We’ve covered a lot in the past on the life insurance underwriting of prostate cancer. Prostate cancer is one of those good news/bad news events in the cancer world.

Prostate cancer is the second most prevalent cancer among men, surpassed only by skin cancer. It also has the distinction of being a very survivable cancer in most cases. Because of the high survival rates, it also has the distinction, within certain boundaries, as being a very insurable cancer once treatment has been successfully completed.

First let me review what would be presented as an optimal case for underwriting and then I’d like to share a few things that will drive underwriters in the opposite direction.

Prostate cancer stage and grade are two key factors. The grade, sometimes called the Gleason score, is on a scale from 1-10. Optimally, for standard or better rates, the Gleason score should be 6 or less. 7 becomes problematic and above that is rarely insurable. Combined with a low stage 1 or 2, that’s half the battle.

The other half of the battle is what was your PSA at the time of diagnosis and what is your PSA post treatment. Again, optimally your PSA should be 10 or less at the time of diagnosis and if the treatment is a radical prostatectomy, it should be a statistical 0 afterward. With a radioactive seed implant therapy the PSA can be as high as .5 post treatment.

So, what kinds of things can ruin the chances of a good approval? I am working a current case that highlights one of not more of those. First, the client had a PSA over 21 at the time of diagnosis. The pathology showed a Gleason score of 7 and a stage of 3. He had a radical prostatectomy and as would be expected his PSA vanished post treatment. The killer. Two years later his PSA returned and climbed almost to 1.0. In the absence of a prostate, the underwriter has to assume that some cancer was missed and it is coming back.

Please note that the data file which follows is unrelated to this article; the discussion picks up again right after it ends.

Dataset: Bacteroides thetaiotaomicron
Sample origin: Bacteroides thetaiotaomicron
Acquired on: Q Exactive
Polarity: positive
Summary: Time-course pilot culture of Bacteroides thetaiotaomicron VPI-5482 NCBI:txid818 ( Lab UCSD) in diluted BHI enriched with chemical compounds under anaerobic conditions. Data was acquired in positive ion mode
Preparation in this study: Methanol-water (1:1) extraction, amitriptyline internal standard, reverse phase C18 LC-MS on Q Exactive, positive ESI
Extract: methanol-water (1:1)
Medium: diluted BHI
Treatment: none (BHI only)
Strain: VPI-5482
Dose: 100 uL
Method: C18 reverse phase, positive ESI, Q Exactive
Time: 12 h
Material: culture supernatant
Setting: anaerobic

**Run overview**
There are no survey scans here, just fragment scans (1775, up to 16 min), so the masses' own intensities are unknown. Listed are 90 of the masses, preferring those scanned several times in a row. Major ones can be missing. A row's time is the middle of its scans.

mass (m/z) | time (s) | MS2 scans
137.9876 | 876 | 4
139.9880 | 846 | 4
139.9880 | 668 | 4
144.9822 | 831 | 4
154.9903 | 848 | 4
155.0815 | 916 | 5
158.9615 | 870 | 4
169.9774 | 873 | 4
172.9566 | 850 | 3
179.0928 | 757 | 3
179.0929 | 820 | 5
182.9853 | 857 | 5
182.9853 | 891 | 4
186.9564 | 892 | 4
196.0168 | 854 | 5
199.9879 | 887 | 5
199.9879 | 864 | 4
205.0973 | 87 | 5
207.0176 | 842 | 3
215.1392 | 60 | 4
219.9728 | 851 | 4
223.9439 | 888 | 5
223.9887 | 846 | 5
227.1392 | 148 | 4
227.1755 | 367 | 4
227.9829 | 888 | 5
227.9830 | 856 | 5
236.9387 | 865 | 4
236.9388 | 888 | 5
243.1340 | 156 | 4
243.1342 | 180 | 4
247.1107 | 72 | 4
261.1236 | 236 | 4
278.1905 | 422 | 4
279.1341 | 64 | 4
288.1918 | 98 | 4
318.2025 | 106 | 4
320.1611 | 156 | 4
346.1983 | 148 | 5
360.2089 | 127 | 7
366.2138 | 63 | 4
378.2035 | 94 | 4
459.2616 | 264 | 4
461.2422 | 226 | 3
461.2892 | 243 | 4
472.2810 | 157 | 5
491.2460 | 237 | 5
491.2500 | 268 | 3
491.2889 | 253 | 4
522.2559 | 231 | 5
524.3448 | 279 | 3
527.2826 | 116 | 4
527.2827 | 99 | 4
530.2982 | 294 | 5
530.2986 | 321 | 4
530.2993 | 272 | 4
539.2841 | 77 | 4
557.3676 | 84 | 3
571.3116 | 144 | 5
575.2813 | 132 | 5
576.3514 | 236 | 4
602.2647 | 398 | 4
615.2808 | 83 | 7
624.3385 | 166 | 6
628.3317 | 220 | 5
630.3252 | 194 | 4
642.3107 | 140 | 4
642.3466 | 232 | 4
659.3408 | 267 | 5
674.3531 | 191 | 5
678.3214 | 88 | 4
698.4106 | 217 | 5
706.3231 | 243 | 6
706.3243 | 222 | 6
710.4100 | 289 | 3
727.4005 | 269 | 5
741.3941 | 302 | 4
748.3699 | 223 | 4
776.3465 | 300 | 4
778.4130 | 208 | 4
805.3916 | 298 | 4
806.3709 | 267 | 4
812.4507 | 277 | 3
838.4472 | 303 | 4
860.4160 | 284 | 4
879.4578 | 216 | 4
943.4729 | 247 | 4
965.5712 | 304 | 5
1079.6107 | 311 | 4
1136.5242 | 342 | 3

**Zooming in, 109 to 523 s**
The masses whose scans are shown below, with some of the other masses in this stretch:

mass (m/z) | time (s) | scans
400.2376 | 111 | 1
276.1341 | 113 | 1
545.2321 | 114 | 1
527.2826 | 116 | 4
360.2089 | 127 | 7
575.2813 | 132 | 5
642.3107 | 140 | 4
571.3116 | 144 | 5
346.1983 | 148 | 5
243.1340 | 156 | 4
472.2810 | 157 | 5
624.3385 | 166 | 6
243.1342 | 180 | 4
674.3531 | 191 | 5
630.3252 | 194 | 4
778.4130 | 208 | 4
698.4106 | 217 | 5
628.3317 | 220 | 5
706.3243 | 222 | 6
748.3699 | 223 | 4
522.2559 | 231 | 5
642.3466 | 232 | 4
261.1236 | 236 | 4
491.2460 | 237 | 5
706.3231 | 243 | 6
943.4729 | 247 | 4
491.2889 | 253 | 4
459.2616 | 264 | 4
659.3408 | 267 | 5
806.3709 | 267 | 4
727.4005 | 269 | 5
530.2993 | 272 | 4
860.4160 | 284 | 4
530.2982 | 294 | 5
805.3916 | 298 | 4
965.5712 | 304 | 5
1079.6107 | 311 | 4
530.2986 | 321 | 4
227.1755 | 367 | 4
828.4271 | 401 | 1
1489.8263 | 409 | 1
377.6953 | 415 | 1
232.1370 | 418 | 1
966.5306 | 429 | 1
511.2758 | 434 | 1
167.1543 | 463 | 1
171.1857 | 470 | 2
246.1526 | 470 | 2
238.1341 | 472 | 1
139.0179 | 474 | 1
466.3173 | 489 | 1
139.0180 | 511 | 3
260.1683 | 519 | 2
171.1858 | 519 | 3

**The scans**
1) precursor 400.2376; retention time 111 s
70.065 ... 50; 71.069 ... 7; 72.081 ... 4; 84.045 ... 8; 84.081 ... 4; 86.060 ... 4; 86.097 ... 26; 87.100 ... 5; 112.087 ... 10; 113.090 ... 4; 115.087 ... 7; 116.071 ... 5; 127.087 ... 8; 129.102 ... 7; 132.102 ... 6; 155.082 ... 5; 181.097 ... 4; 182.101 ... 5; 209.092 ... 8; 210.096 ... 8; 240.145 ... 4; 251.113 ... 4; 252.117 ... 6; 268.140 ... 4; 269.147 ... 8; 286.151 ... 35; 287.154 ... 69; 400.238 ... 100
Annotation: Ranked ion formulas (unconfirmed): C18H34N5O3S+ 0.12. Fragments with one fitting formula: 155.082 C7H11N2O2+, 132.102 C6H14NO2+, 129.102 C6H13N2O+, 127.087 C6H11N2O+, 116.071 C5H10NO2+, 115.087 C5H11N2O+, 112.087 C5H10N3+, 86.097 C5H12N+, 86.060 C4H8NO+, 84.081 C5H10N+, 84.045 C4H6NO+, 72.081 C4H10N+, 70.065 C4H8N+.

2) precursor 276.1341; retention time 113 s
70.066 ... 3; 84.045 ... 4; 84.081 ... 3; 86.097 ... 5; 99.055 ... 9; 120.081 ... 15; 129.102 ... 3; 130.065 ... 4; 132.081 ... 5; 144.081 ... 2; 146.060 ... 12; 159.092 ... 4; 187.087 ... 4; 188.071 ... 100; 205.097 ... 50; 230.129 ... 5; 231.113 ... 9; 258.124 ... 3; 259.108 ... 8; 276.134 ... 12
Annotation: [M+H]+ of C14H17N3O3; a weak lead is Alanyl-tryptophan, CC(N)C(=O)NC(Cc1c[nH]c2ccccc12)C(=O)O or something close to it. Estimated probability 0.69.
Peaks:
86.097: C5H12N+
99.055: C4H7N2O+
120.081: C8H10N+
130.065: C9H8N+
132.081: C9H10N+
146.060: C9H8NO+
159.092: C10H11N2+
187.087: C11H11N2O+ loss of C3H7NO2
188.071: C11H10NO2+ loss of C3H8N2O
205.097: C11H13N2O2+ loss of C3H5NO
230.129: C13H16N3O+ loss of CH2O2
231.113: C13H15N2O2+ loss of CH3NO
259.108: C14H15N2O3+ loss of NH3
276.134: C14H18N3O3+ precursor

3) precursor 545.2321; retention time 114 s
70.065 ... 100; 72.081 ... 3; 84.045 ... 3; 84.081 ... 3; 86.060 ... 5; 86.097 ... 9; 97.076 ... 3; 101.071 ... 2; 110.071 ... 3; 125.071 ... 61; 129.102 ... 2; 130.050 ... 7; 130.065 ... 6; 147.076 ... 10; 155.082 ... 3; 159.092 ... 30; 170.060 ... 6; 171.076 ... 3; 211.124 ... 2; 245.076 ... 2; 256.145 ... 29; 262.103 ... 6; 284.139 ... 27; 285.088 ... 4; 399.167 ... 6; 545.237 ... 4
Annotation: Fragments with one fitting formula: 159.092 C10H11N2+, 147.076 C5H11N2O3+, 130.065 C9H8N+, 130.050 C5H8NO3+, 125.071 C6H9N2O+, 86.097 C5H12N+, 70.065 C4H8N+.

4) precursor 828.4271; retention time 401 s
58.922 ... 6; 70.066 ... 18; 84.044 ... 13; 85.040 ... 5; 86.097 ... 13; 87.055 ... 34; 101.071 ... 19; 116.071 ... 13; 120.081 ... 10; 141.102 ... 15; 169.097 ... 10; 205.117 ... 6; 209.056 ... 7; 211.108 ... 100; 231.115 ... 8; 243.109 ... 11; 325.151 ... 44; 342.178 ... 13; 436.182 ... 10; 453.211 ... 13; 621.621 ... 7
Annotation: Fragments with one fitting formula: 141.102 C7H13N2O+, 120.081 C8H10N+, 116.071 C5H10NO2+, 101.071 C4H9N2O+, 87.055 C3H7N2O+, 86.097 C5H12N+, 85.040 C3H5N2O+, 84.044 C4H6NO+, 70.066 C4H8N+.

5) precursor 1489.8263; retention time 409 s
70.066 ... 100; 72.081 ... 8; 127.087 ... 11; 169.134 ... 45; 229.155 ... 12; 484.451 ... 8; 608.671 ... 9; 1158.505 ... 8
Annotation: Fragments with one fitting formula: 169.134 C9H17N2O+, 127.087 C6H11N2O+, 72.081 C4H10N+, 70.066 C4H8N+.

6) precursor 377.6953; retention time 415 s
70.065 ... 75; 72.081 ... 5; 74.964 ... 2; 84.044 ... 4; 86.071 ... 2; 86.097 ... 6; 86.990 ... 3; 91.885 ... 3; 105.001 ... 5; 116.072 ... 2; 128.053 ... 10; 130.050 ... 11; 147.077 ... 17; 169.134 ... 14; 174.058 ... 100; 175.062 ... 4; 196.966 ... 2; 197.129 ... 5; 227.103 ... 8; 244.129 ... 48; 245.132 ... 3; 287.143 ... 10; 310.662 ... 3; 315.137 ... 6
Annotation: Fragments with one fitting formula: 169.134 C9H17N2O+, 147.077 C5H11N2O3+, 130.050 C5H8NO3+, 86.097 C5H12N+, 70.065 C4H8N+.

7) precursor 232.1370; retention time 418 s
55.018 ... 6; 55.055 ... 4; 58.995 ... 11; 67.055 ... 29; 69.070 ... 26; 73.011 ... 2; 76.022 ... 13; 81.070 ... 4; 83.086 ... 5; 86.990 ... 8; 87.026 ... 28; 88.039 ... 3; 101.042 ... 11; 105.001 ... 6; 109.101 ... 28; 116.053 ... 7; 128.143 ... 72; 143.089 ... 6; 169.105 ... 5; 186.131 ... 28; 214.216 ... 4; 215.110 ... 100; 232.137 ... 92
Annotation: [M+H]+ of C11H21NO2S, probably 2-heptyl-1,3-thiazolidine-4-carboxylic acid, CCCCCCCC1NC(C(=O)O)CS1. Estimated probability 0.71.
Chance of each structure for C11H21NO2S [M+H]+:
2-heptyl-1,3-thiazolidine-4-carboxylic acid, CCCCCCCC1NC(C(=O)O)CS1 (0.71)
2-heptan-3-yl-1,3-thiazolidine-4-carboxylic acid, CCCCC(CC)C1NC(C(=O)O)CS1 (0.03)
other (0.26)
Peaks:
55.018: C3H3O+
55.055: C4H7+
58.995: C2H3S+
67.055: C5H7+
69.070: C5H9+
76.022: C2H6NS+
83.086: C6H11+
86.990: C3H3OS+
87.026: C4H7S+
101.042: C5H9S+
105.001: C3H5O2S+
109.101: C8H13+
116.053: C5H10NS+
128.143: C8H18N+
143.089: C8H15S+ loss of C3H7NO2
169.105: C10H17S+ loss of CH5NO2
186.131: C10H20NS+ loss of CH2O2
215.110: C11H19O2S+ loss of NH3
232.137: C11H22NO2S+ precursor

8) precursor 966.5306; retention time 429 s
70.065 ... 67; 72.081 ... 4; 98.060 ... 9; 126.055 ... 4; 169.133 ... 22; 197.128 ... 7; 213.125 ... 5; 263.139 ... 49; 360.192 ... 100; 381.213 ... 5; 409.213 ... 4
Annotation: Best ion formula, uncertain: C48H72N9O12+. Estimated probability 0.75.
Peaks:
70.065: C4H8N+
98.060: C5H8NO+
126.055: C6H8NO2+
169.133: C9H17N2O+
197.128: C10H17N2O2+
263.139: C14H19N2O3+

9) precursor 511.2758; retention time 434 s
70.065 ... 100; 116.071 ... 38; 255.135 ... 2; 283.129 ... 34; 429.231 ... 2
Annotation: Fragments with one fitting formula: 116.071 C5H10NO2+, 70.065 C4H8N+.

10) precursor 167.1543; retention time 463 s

In this case he then had radiation treatment and it, over the course of a year, drove the PSA back down to where it should have been. But worrisome to the underwriter is where the new cancer came from and is there more than has gone undetected.

Bottom line. There is no such thing as a shoe in approval when dealing with cancer, but success on prostate cancer is pretty common. Just make sure when presenting your request to an independent agent that you know the numbers. Stage and grade and diagnosis and post treatment PSA levels.